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Native Fire Regimes and Landscape Resilience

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The Landscape Ecology of Fire

Part of the book series: Ecological Studies ((ECOLSTUD,volume 213))

Abstract

First introduced by Holling (1973), the term “resilience” has been used widely in the ecological literature, but it is not always defined and is rarely quantified. Holling suggested that ecological resilience is the amount of disturbance that an ecosystem could withstand without changing self-organized processes and structures. His description suggests that resilience may be: (1) represented by an observable set of properties; (2) defined by measures of degree; and (3) related to system states and their (in)tolerance to reshaping, and that some properties of resilience may be quantifiable. We also see the idea of fire resilience in the literature (e.g., MacGillivray and Grime 1995; He and Mladenoff 1999; Díaz-Delgado et al. 2002; Brown et al. 2004; Pausas et al. 2004), but this term has different meanings in diverse contexts.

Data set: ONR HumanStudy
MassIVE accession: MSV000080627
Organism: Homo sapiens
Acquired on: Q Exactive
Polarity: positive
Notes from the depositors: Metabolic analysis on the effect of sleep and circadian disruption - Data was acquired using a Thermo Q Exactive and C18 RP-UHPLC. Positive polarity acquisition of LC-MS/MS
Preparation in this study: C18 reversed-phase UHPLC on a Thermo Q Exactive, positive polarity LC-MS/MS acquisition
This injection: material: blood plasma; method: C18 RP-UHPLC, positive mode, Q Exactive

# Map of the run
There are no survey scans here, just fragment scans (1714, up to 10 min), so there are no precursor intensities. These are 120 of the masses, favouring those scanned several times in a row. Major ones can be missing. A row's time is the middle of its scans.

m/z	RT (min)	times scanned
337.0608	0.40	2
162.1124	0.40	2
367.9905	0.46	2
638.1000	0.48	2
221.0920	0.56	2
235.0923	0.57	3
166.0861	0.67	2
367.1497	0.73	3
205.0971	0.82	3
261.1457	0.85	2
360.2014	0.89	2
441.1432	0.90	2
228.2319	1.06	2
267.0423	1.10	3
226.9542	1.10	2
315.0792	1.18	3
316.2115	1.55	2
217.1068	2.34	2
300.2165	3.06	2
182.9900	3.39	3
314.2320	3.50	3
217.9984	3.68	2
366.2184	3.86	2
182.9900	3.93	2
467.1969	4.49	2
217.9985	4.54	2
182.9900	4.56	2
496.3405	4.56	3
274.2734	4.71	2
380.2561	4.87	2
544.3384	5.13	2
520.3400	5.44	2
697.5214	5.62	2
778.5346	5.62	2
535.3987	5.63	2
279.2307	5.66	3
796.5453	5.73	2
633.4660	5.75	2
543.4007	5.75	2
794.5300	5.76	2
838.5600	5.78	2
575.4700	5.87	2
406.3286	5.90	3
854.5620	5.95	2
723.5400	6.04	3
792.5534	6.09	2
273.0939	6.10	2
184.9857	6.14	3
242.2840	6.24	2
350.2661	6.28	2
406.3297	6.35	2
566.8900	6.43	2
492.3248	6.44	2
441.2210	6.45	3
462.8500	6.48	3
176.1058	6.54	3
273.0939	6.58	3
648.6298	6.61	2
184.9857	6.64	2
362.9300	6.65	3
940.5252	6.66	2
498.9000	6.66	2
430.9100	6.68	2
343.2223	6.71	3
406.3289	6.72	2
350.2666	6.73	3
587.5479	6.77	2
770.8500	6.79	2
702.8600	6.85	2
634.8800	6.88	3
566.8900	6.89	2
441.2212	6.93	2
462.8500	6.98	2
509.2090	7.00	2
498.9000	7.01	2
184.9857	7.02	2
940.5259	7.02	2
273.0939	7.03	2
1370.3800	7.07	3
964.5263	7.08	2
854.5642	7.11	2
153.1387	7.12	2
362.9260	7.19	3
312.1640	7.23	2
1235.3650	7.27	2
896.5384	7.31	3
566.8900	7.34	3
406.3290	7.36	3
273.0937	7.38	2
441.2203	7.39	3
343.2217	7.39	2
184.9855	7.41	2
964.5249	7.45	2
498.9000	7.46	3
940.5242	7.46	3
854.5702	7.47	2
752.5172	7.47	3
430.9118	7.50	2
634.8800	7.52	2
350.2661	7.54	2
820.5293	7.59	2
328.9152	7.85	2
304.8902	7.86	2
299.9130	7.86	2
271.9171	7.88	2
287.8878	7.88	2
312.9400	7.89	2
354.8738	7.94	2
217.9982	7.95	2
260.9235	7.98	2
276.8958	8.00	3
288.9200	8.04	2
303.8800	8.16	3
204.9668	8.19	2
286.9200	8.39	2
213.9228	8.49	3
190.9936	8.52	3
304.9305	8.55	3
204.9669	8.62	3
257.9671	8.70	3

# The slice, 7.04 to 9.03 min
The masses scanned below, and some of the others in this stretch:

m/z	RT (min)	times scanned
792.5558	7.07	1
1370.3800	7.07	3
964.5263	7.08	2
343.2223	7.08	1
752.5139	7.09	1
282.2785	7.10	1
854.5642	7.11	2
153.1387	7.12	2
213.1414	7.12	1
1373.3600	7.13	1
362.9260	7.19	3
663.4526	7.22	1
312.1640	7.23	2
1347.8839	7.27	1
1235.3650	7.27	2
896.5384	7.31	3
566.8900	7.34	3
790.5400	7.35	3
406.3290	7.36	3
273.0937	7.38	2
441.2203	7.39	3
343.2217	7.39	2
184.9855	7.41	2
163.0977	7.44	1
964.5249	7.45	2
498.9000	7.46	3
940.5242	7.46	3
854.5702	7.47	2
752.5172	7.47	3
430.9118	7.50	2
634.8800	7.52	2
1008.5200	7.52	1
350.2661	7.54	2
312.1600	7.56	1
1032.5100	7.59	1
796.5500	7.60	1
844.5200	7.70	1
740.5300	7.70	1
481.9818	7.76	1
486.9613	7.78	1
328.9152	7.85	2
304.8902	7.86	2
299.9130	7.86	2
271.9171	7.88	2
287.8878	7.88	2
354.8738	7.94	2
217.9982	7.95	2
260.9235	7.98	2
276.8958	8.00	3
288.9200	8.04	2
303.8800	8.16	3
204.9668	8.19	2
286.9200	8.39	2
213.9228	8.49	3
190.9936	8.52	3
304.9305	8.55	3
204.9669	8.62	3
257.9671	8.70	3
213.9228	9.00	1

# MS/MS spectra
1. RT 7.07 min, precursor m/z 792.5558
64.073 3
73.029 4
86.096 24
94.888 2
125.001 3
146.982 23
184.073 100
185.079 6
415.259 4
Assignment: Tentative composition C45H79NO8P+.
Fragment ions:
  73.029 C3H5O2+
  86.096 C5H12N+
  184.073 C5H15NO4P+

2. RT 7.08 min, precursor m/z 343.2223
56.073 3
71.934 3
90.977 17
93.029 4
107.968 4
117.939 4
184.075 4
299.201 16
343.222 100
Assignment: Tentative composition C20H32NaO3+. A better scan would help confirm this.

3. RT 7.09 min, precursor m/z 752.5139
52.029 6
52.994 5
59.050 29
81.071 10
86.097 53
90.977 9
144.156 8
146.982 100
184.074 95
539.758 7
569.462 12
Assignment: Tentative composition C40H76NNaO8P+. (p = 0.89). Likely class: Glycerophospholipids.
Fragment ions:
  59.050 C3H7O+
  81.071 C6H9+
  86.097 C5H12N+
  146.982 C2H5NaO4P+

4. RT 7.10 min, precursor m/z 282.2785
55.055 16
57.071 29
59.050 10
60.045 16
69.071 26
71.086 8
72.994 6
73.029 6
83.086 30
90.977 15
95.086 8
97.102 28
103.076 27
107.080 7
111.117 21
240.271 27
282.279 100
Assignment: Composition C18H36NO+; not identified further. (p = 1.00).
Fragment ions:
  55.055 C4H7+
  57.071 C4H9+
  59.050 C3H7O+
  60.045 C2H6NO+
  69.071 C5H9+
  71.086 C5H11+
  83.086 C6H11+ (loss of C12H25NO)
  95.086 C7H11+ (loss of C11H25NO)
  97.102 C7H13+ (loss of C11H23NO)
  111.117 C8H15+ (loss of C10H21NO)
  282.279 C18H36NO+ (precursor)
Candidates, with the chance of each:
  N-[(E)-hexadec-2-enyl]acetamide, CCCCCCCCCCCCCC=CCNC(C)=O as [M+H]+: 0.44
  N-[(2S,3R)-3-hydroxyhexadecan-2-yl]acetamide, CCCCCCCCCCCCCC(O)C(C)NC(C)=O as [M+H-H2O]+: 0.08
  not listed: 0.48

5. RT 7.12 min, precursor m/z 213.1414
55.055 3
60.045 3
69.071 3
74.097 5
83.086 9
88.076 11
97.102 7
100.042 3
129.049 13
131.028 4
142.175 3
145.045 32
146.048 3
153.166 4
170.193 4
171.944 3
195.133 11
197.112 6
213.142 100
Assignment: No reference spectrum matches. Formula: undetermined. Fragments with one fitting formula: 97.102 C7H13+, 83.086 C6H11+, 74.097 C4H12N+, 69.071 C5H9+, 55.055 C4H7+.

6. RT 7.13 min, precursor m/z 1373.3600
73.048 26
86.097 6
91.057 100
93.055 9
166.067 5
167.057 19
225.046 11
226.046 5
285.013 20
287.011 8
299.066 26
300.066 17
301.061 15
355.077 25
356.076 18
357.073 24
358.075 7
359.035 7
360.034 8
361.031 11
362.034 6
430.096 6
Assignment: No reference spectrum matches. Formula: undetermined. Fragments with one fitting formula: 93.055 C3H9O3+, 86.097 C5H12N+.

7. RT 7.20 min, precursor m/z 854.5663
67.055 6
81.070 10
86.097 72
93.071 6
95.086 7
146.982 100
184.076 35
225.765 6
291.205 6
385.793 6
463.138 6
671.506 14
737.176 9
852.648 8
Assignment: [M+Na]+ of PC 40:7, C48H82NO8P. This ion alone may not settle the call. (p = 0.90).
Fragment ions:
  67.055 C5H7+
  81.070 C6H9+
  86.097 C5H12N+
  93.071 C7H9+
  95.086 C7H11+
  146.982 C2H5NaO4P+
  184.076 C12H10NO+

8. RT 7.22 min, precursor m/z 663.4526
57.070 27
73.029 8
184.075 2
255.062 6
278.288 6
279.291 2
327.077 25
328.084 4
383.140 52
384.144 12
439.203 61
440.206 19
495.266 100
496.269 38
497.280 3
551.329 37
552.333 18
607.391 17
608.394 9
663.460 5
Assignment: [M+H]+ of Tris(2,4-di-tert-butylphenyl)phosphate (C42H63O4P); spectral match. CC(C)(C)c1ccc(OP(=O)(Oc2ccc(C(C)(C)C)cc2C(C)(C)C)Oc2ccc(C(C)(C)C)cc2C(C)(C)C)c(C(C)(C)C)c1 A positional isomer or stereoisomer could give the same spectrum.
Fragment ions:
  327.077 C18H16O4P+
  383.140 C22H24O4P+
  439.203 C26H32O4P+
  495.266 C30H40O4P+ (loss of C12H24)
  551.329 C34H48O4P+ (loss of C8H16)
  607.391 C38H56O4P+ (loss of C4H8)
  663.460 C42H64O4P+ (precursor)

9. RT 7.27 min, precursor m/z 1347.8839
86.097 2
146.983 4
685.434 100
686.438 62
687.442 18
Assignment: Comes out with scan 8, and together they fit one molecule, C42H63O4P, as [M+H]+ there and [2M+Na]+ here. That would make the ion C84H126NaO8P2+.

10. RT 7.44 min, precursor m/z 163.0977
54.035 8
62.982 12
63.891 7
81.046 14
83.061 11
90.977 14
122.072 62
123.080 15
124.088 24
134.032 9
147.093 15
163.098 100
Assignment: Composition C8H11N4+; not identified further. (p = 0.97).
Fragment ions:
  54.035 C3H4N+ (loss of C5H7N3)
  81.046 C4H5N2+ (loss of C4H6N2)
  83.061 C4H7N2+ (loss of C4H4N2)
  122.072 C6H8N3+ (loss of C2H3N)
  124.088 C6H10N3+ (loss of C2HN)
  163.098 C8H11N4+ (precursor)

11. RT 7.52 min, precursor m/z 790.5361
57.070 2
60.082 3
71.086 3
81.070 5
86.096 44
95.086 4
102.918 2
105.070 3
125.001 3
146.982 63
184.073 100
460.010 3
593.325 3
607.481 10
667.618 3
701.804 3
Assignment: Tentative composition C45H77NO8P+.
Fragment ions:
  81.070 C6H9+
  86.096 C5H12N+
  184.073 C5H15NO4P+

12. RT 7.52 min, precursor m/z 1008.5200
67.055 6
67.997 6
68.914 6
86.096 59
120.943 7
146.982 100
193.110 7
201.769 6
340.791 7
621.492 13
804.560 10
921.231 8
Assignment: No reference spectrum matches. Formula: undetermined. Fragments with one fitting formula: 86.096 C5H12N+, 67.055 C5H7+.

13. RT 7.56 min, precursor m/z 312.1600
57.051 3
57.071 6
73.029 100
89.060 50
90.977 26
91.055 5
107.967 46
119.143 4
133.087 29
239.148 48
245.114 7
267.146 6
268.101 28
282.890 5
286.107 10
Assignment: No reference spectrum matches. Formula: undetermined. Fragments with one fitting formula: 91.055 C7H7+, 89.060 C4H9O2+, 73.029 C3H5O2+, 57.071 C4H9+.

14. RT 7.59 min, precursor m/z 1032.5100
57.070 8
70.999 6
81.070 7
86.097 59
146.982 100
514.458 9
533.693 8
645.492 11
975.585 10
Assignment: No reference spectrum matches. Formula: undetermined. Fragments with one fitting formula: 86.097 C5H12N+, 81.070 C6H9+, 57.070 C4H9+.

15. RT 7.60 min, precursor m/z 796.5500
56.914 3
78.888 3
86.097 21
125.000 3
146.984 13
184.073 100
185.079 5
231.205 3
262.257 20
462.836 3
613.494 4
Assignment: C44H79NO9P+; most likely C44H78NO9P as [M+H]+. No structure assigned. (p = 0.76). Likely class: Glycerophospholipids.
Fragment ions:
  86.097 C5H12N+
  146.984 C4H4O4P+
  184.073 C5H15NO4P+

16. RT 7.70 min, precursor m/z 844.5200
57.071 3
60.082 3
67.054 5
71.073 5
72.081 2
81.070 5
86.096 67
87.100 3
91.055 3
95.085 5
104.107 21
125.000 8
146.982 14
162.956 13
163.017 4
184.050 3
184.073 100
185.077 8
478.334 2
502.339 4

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Moritz, M.A., Hessburg, P.F., Povak, N.A. (2011). Native Fire Regimes and Landscape Resilience. In: McKenzie, D., Miller, C., Falk, D. (eds) The Landscape Ecology of Fire. Ecological Studies, vol 213. Springer, Dordrecht. https://doi.org/10.1007/978-94-007-0301-8_3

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